CAPE TOWN, Feb 5 (Reuters) - South Africa hosts the annual Africa mining conference but the country is a hard sell at its own party.
Outside investors are increasingly wary of South Africa’s mining sector and extra salt is being rubbed into its reputational wound as the conference coincides with a massive strike in its platinum shafts.
Foreign flight is a huge concern, not least because the industry needs outside investment to sustain itself.
“Because of the capital-intensive nature of the mining industry and the fact that South Africa doesn’t have sufficient domestic savings, the industry relies heavily on foreign investment,” said Paul Miller, investment banker for mining and metals at Nedbank Capital.
“In order to attract that investment we need to provide a competitive return,” he said.
The hardening perception is that the returns in South Africa’s mines are too low and the risks too high. Around 45 percent of the country’s platinum operations are losing money, according to the industry.
Bankers and executives interviewed by Reuters at the conference all said foreign investors uniformly raised a number of concerns about South Africa, starting with labour.
South Africa’s over century-old mining industry has always needed not only huge amounts of capital but has also been highly labour-intensive.
And labour right now is scaring the wits out of capital.
The hardline Association of Mineworkers and Construction Union (AMCU) has been on strike for almost two weeks at the world’s top three platinum producers, Anglo American Platinum , Impala Platinum and Lonmin, hitting over 40 percent of global output.
The two sides remain poles apart over wages, with no resolution in sight.
AMCU’s rise on the platinum belt has also been marked by violence as it poached tens of thousands of members from the once-unrivalled National Union of Mineworkers in a bloody turf war that killed dozens of people.
This included 34 striking miners shot dead by police outside Lonmin’s Marikana mine in August 2012. Bankers and mining executives say that incident was a “tipping point” that sparked an exodus of foreign capital from South Africa’s mines.
Lonmin’s chief executive Ben Magara told Reuters that before the Marikana shootings, Lonmin, which has its primary listing in London, had 30 percent South African ownership, but it is now 50/50 South African/foreign.
Sibanye Gold, a spinoff from Gold Fields that has all of its operations in South Africa, was around 24 percent domestically owned when launched last year and that ratio has risen to 48 percent, company officials say.
Rajat Kohli, London-based global head of mining and metals at Standard Bank, described the situation as “dramatic” and said some investors he spoke to said they would put money anywhere else in the continent “but not here”.
Some bankers said South African investors understood the local mining industry and were not as jittery about sinking money into it as their offshore counterparts - but foreign-exchange controls mean they often have little choice about where to park their cash.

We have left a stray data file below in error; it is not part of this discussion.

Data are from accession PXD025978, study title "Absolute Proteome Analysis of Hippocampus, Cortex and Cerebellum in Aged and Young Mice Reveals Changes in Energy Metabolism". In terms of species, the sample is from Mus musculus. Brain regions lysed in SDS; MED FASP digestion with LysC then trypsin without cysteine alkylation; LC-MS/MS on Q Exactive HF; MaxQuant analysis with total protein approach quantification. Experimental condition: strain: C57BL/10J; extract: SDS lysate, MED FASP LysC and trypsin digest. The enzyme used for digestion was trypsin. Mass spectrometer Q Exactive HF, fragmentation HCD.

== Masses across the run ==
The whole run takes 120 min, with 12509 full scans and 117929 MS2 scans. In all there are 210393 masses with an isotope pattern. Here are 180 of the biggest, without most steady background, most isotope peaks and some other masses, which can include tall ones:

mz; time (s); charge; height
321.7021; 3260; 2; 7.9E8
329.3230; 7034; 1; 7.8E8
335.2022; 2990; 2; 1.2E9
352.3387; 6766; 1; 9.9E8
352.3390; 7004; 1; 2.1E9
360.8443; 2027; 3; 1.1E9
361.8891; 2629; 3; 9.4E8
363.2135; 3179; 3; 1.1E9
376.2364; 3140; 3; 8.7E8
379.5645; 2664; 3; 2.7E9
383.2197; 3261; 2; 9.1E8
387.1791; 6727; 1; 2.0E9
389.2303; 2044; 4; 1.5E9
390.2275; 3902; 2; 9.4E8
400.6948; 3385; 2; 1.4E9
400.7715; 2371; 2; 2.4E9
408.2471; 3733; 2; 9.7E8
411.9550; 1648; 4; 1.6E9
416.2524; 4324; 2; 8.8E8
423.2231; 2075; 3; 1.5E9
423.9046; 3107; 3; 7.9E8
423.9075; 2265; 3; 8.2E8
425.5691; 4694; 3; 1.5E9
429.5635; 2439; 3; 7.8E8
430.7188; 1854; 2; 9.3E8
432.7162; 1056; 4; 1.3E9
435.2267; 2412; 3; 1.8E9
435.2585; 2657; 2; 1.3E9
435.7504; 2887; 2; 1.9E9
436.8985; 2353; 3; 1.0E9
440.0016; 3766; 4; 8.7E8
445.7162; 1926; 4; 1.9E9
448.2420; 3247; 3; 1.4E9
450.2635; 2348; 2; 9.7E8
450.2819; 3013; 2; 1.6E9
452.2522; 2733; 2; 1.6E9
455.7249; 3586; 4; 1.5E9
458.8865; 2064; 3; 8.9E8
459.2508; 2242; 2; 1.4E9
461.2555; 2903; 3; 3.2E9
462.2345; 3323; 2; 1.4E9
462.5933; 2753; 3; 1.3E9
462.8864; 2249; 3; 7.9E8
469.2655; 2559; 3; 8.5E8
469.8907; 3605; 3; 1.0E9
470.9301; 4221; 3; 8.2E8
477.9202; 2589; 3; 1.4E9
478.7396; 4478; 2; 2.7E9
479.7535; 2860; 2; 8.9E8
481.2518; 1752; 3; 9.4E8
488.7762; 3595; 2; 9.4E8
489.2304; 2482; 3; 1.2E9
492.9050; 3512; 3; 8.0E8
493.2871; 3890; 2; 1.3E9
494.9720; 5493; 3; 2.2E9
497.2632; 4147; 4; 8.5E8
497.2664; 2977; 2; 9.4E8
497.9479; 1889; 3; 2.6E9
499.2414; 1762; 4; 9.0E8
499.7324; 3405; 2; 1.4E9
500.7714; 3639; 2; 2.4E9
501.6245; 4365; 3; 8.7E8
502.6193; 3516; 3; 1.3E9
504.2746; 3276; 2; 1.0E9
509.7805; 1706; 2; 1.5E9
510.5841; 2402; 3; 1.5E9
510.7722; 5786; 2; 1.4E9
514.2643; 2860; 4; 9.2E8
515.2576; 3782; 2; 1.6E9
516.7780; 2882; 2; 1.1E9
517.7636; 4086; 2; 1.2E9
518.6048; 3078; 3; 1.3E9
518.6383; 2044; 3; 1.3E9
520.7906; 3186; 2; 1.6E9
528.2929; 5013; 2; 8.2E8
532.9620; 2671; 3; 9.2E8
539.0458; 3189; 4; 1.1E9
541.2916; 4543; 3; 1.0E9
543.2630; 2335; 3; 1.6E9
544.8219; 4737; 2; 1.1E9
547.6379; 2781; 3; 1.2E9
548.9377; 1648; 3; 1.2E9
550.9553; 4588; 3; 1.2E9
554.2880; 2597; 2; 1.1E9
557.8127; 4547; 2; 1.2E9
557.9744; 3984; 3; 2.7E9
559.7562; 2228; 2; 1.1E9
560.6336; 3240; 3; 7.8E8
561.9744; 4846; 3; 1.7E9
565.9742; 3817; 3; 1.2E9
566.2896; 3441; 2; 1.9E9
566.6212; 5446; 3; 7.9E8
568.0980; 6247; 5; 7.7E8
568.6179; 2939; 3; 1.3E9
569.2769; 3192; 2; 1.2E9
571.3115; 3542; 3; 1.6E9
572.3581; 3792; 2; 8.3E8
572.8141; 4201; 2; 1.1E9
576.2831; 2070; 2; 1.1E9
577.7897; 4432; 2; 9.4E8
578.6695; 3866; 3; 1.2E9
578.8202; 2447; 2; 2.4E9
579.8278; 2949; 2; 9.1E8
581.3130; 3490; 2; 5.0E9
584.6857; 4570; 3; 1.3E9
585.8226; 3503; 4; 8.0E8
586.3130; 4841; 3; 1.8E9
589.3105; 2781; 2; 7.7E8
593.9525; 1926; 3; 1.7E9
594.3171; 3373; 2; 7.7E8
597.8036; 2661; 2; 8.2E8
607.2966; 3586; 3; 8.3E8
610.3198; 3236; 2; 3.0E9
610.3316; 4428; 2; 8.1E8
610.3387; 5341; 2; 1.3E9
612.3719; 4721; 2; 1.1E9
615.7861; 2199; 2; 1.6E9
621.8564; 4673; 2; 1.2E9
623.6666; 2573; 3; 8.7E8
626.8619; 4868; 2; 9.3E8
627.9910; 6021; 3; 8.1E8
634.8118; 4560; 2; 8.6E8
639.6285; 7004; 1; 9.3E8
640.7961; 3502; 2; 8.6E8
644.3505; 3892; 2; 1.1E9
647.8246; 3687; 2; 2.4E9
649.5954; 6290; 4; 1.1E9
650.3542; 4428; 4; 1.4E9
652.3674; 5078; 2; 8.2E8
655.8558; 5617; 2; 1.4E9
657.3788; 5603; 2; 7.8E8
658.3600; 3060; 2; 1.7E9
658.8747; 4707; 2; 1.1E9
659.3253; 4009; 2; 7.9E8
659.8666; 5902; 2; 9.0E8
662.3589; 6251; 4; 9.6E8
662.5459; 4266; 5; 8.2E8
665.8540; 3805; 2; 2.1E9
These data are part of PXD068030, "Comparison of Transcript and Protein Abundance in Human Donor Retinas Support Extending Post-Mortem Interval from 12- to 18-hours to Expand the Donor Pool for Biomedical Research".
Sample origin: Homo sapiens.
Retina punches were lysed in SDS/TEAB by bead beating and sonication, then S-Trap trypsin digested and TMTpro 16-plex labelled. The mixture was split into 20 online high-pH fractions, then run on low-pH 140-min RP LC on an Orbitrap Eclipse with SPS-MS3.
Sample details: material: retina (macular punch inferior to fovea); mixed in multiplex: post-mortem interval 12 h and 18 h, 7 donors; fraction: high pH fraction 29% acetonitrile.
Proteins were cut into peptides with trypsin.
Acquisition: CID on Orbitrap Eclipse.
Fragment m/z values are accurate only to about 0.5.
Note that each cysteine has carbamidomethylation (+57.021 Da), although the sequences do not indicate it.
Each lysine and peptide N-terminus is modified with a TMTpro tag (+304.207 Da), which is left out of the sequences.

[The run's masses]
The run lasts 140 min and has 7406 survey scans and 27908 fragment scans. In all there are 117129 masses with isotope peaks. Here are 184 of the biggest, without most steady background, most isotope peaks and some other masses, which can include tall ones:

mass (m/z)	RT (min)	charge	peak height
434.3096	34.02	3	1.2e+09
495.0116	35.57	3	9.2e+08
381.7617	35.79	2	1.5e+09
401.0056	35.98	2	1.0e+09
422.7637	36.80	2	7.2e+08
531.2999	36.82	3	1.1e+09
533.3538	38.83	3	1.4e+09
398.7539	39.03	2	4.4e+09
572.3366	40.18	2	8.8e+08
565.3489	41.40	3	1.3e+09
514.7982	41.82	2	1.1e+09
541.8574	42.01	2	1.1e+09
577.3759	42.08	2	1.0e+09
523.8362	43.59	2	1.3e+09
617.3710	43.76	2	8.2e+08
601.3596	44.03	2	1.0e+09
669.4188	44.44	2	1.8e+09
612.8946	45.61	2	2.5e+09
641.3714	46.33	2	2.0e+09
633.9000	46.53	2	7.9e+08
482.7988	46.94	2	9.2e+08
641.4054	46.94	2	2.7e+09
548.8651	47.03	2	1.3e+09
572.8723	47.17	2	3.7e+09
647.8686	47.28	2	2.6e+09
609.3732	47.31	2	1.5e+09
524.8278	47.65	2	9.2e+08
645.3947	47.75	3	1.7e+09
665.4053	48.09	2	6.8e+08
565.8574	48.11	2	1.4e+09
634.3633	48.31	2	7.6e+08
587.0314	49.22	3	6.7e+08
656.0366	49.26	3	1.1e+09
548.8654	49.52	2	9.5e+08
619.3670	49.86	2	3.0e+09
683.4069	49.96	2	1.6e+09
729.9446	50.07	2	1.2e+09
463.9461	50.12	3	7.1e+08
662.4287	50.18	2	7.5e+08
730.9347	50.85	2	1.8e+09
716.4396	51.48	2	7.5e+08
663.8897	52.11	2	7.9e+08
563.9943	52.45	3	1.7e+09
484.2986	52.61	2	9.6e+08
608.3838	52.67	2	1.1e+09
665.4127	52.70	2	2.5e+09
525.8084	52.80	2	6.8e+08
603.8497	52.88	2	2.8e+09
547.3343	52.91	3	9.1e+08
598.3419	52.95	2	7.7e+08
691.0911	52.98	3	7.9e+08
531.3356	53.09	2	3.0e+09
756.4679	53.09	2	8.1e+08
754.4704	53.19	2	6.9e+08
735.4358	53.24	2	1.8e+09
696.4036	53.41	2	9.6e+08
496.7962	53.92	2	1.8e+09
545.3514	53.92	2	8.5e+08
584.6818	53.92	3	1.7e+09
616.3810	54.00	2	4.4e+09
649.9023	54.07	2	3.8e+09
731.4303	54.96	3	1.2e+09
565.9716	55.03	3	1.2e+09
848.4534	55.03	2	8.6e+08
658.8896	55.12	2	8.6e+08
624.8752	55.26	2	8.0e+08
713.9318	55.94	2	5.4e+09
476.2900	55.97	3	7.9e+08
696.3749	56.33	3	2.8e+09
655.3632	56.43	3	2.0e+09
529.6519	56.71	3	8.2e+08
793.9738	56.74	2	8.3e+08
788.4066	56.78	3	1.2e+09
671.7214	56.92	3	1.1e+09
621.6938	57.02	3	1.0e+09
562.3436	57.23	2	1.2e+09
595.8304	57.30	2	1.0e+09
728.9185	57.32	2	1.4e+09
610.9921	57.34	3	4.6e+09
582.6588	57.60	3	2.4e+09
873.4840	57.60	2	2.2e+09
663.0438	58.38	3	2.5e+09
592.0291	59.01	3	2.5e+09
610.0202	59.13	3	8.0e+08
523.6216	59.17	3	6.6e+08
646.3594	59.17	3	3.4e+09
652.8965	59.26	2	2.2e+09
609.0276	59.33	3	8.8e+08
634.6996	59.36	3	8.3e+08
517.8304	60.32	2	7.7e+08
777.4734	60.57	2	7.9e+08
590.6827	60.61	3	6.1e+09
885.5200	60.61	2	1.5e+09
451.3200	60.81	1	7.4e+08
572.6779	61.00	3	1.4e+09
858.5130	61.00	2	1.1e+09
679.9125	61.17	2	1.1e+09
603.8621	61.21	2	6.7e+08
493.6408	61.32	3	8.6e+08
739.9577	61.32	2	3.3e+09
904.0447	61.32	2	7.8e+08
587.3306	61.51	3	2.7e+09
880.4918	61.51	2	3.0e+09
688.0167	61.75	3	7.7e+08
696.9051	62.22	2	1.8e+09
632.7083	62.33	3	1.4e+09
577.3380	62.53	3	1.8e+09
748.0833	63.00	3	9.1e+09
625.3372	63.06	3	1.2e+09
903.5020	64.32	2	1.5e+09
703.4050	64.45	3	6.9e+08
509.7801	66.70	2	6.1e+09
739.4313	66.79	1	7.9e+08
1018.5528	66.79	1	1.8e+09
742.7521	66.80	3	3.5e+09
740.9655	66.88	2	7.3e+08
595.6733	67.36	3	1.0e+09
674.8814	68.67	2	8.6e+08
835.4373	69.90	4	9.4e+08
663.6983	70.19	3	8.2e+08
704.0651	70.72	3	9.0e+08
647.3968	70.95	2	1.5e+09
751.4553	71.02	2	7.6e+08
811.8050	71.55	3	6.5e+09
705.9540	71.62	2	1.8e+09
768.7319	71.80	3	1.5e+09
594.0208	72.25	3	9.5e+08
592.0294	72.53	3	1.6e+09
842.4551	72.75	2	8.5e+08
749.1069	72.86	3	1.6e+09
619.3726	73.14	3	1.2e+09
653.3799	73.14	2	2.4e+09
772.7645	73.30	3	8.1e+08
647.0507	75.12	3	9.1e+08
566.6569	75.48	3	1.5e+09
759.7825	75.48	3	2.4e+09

Neal Froneman, Sibanye’s chief executive, said South African mining had a lot going for it, including the skills required to extract resources in tough environments. The country had produced about a third of the bullion ever mined and still has vast quantities beneath the ground.
“This is elephant country when it comes to the gold business. There are still more resources to mine than have been mined. We have 100 years of knowledge,” he told Reuters.
But he added that “we cannot operate in isolation of the capital markets. We are fooling ourselves if we think we can.”
South Africa, which produced almost 80 percent of the world’s gold in 1979 and is now only the sixth-largest producer of the precious metal, is also challenged by its geology. The country’s mines are the world’s deepest, which makes them dangerous and costly to operate.
Investors at the Cape Town conference have been reminded of these challenges by news on Wednesday that emergency workers rescued eight miners trapped a mile underground by a fire and rock-fall at Harmony Gold’s Doornkop mine near Johannesburg, but nine other workers remained unaccounted for.
Harmony’s chief executive Graham Briggs hastily left Cape Town, where he was to give a presentation at the conference, to attend to the drama unfolding underground.
Investors here have also been put off by the mixed signals given by mines minister Susan Shabangu, who on Tuesday reiterated that discussions were under way that could lead the state to declare minerals such as coal “strategic”, which could curb exports. She gave no time frame for such a policy.
This has added a layer of policy and political uncertainty as well as risk to an industry already reeling from the woes of labour strife and tough geology.
“Investors are concerned that given the rise of labour unrest and policy uncertainty within the ANC (African National Congress) government, risks in South Africa are on the increase and margins are getting squeezed,” said Tom Wilson, director of consultancy Africa Practice.
“The margins are squeezed so effectively that the risk/reward curve doesn’t look as appetizing as perhaps it should.”